Data and AI is one of the UK Government’s ‘Grand Challenges’ missions. It wants the UK to “Use data, Artificial Intelligence and innovation to transform the prevention, early diagnosis and treatment of chronic diseases by 2030”
“I think AI, one of the things it could relieve me of are sort of tedious tasks that I have to do where I don’t add a whole lot of value, but I still need to do. It’s similar to lab tests that are commonly done, there’s not a laboratory physician sitting in the laboratory doing handheld blood counts, they’re done by an automated machine.” – US Radiologist
One interviewee felt that more AI technology may occasion the need for more HCPs to oversee it:
“One or two politicians seem to think that AI will solve radiology manpower shortages, and I think that’s an interesting point of view. I think it’s more likely that you will require more radiologists once you get more technology. You very often need more checks, more methods of interpretation, to make sure you get the right answer.” – UK Radiologist
Current Uses of AI in Healthcare
Uses of AI technology in the UK are presently focused on automating time-consuming tasks in order to free up more time for HCPs to spend with their patients or improving their outcomes.
3 examples of AI in action demonstrate this:
HeartFlow Cardiac Testing. The NHS is using this visualisation tech in place of angiograms. CT scans are used to create a 3D model of the heart with blood flowing around it. Doctors are able to see where blockages are disrupting the blood flow.
DeepMind at Moorfields Eye Hospital. AI technology that identifies sight-threatening eye conditions at speed and is able to rank patients so that those in most urgent need are seen first.
InnerEye Scan Processing. Used at Addenbrookes in Cambridge to speed up prostate cancer treatment. The AI scans images, outlines the prostate on the image, highlights tumours and presents a report.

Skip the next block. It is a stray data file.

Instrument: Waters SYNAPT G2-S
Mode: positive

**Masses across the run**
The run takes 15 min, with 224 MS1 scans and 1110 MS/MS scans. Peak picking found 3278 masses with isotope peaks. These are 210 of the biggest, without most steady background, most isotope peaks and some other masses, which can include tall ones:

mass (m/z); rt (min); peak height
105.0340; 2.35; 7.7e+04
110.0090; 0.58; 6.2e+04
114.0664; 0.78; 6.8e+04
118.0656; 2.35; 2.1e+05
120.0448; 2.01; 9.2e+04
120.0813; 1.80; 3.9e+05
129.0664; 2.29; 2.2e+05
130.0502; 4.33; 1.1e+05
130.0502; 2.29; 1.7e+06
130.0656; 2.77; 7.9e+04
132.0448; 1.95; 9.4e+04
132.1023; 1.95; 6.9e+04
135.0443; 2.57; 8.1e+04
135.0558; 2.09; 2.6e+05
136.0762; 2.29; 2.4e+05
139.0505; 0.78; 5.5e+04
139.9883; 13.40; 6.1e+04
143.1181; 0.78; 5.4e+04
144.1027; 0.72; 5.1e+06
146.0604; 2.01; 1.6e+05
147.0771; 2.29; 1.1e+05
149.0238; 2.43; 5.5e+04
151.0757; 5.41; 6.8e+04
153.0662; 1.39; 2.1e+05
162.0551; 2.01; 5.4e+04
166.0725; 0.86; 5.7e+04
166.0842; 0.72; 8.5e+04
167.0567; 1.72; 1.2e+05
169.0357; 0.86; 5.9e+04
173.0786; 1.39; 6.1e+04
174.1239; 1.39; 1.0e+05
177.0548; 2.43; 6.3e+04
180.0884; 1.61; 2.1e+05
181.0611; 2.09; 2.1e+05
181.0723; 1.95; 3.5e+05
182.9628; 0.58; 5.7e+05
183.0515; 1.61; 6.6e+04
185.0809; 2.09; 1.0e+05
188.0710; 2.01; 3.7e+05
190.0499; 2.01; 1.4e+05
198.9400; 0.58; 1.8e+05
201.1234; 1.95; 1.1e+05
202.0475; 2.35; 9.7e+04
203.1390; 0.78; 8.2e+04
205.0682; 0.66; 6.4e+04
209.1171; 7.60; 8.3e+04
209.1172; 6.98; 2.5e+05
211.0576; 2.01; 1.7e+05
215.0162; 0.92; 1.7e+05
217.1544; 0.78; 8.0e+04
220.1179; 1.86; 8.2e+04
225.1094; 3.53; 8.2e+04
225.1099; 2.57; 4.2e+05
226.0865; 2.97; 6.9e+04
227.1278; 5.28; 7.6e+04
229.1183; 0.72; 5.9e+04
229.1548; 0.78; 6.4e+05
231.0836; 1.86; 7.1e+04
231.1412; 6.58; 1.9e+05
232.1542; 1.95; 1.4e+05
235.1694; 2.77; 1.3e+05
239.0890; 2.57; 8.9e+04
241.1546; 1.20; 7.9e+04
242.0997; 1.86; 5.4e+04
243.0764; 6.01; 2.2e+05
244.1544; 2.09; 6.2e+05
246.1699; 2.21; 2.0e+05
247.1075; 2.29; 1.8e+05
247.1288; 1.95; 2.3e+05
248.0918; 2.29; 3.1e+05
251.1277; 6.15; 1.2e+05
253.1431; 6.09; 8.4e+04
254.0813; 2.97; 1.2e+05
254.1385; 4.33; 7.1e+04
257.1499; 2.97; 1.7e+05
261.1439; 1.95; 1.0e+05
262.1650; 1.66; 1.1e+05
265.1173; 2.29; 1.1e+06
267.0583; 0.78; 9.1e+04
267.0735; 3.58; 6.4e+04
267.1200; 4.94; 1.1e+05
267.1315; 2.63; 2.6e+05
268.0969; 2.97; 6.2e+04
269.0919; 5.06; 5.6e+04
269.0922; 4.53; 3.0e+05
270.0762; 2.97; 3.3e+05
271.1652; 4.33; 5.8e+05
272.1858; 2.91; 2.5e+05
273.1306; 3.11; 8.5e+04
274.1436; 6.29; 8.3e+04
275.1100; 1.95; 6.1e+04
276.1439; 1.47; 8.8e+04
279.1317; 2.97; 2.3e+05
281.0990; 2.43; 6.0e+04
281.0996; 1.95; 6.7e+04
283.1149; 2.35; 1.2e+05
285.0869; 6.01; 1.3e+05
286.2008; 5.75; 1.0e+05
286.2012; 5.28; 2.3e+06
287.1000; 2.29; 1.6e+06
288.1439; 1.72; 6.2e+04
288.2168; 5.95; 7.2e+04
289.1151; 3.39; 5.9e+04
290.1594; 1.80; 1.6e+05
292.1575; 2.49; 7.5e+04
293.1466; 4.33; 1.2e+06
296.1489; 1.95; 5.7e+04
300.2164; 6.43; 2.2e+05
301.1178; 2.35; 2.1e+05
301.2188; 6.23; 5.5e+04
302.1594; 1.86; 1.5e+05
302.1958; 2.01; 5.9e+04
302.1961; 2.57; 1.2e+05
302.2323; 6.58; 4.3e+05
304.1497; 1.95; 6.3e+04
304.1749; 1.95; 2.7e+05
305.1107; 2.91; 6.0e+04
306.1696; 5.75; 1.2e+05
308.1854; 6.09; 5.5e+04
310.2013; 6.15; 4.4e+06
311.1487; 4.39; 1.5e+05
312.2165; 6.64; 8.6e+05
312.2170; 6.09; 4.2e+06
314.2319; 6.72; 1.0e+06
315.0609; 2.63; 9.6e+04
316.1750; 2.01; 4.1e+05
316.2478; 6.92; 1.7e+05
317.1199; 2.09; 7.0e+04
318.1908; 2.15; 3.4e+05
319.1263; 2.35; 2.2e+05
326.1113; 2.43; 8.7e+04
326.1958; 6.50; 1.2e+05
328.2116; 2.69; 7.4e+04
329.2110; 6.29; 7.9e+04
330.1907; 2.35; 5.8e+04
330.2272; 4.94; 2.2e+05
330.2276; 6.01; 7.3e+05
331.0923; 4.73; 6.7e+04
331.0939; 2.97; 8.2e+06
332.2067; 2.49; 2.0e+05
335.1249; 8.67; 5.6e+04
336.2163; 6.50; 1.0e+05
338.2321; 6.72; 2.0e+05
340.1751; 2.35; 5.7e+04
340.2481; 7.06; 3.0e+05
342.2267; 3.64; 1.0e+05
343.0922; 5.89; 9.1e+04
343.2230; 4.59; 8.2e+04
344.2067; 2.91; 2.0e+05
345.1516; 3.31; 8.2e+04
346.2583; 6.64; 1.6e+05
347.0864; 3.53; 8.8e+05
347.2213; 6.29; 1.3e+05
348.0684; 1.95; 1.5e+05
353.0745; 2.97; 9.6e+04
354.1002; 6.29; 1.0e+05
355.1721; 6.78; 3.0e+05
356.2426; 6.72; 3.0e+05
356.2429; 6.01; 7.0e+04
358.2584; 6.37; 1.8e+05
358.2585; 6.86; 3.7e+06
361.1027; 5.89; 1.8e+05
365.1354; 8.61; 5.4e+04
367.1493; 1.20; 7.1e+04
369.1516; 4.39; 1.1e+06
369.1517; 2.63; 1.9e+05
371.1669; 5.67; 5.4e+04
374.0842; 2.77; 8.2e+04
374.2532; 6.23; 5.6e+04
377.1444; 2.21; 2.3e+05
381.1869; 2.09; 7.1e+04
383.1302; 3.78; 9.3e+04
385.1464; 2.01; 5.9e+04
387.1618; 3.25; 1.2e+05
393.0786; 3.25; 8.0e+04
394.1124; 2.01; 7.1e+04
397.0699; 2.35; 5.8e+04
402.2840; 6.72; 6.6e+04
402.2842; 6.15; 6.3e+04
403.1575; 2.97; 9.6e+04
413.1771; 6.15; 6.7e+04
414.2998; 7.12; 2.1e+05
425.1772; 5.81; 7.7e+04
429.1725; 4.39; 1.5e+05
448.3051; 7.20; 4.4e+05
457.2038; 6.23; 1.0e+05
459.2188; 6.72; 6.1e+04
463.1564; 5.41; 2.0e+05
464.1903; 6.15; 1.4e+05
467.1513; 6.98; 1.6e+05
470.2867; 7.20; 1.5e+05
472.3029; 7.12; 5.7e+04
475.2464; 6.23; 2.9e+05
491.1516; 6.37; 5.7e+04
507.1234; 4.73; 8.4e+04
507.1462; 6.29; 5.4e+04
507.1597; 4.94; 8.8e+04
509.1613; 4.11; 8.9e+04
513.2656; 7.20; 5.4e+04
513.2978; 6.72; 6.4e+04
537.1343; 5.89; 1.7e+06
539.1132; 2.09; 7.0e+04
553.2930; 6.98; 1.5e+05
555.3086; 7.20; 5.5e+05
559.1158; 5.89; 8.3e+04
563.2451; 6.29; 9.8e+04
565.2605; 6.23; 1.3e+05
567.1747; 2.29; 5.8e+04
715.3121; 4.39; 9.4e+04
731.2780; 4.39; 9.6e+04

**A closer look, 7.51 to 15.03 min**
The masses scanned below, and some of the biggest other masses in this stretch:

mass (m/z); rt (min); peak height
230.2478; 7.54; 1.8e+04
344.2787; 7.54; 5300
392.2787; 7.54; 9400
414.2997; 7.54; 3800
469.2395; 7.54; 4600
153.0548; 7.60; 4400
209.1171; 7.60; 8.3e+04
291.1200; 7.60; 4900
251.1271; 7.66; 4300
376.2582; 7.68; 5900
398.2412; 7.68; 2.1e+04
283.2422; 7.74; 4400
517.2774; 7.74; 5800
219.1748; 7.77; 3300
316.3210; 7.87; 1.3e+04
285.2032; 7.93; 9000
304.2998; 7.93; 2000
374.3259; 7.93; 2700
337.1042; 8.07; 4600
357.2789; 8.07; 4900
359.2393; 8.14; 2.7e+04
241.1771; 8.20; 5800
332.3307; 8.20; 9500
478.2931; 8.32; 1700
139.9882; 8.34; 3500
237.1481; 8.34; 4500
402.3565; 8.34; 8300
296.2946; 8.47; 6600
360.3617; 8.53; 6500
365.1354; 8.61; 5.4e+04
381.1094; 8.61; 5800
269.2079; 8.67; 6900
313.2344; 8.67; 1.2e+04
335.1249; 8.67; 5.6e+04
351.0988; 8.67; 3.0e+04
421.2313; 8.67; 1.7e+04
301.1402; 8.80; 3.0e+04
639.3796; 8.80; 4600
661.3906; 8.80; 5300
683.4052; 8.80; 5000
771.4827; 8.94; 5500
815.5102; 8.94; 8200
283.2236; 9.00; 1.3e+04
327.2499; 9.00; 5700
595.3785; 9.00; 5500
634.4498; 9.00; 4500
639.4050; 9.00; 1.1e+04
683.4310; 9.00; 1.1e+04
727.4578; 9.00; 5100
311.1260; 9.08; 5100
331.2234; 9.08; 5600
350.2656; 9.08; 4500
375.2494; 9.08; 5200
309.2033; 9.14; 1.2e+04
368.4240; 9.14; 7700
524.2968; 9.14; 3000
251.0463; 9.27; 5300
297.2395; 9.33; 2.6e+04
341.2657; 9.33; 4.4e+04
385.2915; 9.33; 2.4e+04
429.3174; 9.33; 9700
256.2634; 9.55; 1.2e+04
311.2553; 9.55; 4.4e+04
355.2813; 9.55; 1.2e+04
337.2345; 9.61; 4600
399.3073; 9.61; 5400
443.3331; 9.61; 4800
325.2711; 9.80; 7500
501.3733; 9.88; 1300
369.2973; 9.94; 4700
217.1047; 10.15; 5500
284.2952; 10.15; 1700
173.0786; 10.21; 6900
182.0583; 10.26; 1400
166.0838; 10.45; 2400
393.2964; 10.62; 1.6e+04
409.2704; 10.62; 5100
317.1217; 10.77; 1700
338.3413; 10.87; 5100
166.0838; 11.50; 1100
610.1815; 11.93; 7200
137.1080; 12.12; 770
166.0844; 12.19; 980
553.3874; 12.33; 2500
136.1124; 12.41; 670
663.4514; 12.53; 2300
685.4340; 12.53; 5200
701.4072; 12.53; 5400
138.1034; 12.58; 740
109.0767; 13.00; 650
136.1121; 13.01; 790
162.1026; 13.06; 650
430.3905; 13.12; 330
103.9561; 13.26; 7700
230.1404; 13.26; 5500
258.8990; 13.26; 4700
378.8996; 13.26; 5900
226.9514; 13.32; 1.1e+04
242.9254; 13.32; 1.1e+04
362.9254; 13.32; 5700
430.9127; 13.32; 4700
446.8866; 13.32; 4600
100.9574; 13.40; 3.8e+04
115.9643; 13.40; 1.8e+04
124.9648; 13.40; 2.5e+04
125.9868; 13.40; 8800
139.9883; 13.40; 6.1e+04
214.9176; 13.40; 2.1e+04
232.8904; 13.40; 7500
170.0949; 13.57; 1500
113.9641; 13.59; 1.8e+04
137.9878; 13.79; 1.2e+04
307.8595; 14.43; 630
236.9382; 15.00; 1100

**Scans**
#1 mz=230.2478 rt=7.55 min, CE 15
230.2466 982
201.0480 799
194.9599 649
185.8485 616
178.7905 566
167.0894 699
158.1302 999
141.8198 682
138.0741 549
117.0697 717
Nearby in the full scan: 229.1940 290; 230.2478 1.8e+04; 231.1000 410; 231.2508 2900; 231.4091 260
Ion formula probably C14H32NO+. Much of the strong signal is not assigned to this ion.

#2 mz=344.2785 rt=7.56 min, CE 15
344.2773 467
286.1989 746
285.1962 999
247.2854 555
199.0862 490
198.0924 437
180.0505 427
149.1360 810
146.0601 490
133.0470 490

Future Uses of AI in Healthcare Research
“The reality with AI is that once you’ve trained it, it should get better and better and better. That’s the way AI works. And so, how quickly do you adopt this?” UK Radiologist
The advantage AI has over the human brain is that it is able to observe and process vast amounts of data, whilst continuously improving the degree of accuracy with which it correlates learnt information. One area in which this is considered to be a game-changer is clinical research.
AI is also being developed that allows researchers to monitor participants more closely throughout trials. Real-time data access means that any adverse reactions, or biological changes can be picked up more quickly and dealt with swiftly.
The Challenges for AI in a Healthcare Setting
We are in the very early stages of AI adoption, and as the uses to which it can be put increase in their sophistication, so will the obstacles that need to be overcome:
Transparency. This will need to be built into all AI applications, especially where medical procedures or products are being recommended. Doctors need to be able to see why a specific course of treatment is chosen.
Privacy. There is huge public concern about private health data being accessed and used without permission. This makes accessing patient data difficult and time-consuming at present.
Regulation. AI tech being developed for use in the European Economic Area (EEA) has to apply for a CE marking. It also has to meet the requirements of the EU Medical Device Regulation (MDR).